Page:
Most Republicans are unlikely to support this legislation, as they view it as primarily targeted as an attack against Trump.
This legislation was filed as an amendment to the Senate’s version of the Fiscal Year 2020 National Defense Authorization Act (NDAA) (S.1790). However, it ultimately wasn’t included in the legislation.
Of Note: After a lengthy investigation of interactions between the 2016 Trump presidential campaign and Russia, special counsel Robert Mueller concluded that while Russia sought to help Trump win the presidential election, the Trump campaign didn’t directly assist in the process. In his report, Mueller wrote:
“Although the investigation established that the Russian government perceived it would benefit form a Trump presidency and worked to secure that outcome, and that the Campaign expected it would benefit electorally from information stolen and released through Russian efforts, the investigation did not establish that members of the Trump Campaign conspired or coordinated with the Russian government in its election interference activities.”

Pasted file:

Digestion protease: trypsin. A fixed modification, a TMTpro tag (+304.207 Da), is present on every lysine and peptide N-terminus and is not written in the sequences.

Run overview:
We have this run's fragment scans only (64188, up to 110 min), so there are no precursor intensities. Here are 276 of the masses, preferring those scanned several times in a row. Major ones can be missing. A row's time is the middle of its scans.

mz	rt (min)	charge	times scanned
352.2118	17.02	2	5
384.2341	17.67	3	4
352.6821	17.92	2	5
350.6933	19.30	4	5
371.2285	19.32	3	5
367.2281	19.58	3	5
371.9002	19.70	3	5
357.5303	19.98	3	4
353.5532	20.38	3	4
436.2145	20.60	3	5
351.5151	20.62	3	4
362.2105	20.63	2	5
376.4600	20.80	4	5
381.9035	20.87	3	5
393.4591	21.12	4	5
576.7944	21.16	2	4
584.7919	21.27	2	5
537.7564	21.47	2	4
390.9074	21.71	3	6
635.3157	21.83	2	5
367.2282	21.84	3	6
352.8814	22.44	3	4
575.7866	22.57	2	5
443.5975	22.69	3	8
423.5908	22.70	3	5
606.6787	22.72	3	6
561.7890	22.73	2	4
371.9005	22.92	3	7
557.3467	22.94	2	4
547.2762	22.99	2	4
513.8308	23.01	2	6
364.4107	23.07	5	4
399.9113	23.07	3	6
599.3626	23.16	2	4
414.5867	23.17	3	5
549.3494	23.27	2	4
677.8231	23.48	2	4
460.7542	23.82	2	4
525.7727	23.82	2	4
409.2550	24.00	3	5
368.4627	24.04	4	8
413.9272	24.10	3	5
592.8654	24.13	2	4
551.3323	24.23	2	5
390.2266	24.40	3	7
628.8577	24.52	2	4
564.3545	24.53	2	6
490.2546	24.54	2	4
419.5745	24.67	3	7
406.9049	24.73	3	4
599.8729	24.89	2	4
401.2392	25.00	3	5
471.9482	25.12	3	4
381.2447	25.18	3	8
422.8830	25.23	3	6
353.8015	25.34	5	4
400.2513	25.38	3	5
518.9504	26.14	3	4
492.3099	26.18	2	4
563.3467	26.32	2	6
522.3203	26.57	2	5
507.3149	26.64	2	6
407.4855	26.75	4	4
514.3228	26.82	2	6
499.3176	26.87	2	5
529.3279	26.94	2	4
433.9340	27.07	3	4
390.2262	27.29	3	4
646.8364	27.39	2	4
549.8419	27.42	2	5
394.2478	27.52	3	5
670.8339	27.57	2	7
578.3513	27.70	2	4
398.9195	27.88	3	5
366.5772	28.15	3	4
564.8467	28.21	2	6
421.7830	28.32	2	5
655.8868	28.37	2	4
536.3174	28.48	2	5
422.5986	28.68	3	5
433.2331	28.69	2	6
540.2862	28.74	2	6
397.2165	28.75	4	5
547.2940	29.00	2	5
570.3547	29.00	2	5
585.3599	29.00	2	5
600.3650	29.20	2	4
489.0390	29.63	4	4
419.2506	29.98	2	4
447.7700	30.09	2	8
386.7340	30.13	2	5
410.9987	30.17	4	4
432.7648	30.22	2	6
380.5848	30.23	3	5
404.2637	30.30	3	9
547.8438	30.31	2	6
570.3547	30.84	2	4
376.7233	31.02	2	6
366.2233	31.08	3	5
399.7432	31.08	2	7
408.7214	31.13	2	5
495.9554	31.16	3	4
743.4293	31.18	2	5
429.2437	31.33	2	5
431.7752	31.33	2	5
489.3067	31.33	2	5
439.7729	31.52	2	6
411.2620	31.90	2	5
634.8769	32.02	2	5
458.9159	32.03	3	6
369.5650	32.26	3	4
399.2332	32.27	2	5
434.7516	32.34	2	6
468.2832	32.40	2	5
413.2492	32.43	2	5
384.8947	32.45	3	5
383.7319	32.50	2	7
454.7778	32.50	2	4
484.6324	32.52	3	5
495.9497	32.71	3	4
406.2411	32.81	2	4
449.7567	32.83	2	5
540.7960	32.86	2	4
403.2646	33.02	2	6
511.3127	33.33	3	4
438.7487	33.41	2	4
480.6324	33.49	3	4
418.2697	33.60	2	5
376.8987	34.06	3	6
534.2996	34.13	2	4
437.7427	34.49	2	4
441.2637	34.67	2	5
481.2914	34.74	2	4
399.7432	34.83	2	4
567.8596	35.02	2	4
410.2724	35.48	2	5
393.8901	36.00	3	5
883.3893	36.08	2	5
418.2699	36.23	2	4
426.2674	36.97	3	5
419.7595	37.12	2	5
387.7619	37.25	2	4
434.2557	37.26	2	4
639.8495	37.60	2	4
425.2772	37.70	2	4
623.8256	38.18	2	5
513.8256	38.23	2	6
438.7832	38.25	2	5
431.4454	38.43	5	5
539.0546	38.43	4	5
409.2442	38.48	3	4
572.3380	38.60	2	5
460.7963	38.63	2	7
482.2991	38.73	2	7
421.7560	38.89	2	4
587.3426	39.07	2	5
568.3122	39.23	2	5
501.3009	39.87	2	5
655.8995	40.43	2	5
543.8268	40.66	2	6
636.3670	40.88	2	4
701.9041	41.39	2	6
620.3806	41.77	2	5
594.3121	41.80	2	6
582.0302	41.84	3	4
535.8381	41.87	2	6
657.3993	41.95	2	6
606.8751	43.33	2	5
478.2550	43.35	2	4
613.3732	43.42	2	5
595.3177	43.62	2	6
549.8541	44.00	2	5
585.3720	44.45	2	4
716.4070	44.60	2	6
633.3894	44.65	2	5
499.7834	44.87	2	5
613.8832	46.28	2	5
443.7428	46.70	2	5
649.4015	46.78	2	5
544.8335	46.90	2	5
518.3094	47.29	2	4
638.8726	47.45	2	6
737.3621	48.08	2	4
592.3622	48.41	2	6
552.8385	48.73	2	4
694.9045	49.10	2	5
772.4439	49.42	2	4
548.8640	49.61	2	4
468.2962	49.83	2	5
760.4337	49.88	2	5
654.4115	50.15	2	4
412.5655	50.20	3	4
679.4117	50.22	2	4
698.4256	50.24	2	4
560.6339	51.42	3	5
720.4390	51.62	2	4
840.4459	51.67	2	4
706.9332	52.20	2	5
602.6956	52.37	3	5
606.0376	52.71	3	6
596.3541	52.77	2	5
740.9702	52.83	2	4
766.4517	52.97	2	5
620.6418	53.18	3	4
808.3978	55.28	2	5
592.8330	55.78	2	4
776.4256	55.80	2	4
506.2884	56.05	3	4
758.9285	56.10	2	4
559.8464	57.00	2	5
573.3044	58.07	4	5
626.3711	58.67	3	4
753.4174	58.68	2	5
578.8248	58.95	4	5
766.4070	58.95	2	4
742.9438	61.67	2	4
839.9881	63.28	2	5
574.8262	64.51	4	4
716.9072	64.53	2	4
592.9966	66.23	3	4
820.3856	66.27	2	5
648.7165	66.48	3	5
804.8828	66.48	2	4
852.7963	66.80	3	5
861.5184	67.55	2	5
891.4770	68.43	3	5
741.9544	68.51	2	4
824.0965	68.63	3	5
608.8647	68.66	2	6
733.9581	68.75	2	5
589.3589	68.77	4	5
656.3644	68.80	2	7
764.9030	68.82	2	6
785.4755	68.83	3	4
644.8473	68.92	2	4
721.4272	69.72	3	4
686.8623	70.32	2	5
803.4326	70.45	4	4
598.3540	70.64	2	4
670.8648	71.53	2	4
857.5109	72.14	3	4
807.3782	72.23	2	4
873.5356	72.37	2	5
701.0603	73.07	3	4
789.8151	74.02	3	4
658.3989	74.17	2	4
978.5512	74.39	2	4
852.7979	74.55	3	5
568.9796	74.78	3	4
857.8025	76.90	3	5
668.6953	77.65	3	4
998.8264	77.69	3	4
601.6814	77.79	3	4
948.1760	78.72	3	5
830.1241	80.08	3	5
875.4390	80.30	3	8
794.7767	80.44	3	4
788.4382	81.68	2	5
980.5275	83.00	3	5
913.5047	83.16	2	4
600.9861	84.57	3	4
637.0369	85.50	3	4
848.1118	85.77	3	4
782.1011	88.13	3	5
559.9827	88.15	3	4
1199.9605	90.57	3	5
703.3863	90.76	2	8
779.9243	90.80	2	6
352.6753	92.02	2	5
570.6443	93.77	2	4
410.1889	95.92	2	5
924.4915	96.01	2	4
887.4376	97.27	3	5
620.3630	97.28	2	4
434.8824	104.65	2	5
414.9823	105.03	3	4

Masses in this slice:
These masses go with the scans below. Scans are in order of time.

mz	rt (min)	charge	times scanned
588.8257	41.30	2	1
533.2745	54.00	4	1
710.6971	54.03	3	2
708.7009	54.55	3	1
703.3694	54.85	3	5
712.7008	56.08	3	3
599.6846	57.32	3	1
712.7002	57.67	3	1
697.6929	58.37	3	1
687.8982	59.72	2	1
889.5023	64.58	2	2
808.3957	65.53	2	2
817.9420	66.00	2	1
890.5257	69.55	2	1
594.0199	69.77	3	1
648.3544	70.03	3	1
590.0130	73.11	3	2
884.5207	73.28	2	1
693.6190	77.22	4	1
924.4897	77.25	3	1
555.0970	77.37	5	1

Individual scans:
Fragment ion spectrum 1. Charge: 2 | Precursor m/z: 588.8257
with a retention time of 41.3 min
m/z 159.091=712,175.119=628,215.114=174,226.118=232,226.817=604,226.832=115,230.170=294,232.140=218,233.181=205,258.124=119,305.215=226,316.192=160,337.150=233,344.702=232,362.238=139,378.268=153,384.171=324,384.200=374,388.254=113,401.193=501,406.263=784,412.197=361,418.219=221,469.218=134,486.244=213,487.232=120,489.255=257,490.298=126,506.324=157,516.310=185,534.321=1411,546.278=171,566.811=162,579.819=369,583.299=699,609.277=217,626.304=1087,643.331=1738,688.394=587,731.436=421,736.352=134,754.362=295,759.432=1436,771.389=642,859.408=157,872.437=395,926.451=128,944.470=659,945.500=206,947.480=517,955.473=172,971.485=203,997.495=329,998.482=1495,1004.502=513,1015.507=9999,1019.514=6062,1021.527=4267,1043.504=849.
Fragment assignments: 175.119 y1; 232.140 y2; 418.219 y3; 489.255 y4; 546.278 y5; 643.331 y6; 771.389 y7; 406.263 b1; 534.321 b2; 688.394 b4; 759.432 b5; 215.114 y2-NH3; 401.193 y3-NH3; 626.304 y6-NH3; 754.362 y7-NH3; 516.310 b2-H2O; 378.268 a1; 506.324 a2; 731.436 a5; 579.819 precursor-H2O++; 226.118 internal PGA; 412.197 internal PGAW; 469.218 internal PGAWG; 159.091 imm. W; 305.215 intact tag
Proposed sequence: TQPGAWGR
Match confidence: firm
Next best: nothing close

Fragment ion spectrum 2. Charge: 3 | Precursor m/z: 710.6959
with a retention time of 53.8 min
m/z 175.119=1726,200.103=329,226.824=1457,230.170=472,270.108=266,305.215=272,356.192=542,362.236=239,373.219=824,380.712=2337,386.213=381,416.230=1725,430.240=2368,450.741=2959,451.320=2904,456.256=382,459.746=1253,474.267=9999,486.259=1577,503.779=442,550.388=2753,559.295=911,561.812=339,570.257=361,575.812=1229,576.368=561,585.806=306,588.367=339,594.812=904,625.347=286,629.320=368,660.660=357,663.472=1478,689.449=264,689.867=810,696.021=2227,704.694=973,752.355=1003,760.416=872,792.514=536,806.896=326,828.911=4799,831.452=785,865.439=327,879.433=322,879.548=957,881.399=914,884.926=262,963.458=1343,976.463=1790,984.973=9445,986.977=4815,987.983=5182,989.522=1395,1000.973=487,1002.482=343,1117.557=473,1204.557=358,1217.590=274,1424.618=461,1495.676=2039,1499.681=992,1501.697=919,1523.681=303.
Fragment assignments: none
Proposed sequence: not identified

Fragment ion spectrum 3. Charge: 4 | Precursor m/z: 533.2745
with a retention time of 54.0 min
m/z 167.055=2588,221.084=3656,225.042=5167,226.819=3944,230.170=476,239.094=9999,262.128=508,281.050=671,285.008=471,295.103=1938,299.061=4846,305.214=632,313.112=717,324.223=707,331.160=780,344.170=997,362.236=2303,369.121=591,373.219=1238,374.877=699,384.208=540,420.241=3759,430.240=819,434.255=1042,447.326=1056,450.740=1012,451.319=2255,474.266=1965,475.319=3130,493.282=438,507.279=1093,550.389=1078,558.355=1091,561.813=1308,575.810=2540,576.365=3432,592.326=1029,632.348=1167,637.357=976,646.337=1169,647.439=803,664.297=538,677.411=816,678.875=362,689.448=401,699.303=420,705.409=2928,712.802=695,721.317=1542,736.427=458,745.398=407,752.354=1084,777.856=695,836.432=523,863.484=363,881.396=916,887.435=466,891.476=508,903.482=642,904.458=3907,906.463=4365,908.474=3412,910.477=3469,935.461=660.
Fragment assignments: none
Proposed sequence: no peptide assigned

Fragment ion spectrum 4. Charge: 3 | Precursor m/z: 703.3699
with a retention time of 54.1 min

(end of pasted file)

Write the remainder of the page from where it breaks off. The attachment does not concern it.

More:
However, while the Mueller report didn’t establish that the Trump campaign “criminally conspired on illegal Russian election interference” or “coordinated with Russia through either an active or tacit agreement,” it did prove that the Trump campaign was actively seeking to cultivate a relationship with the Russian government, and was willing to work with it to get damaging information about Trump’s political opponents.
In April 2019, FBI Director Christopher Wray warned that Russia will attempt to interfere in the 2020 presidential election. In a speech at the Council of Foreign Relations (CFR) in Washington, Wray said that 2018 was the “dress rehearsal for the big show in 2020.”
Summary by Lorelei Yang(Photo Credit: iStockphoto.com / Moussa81)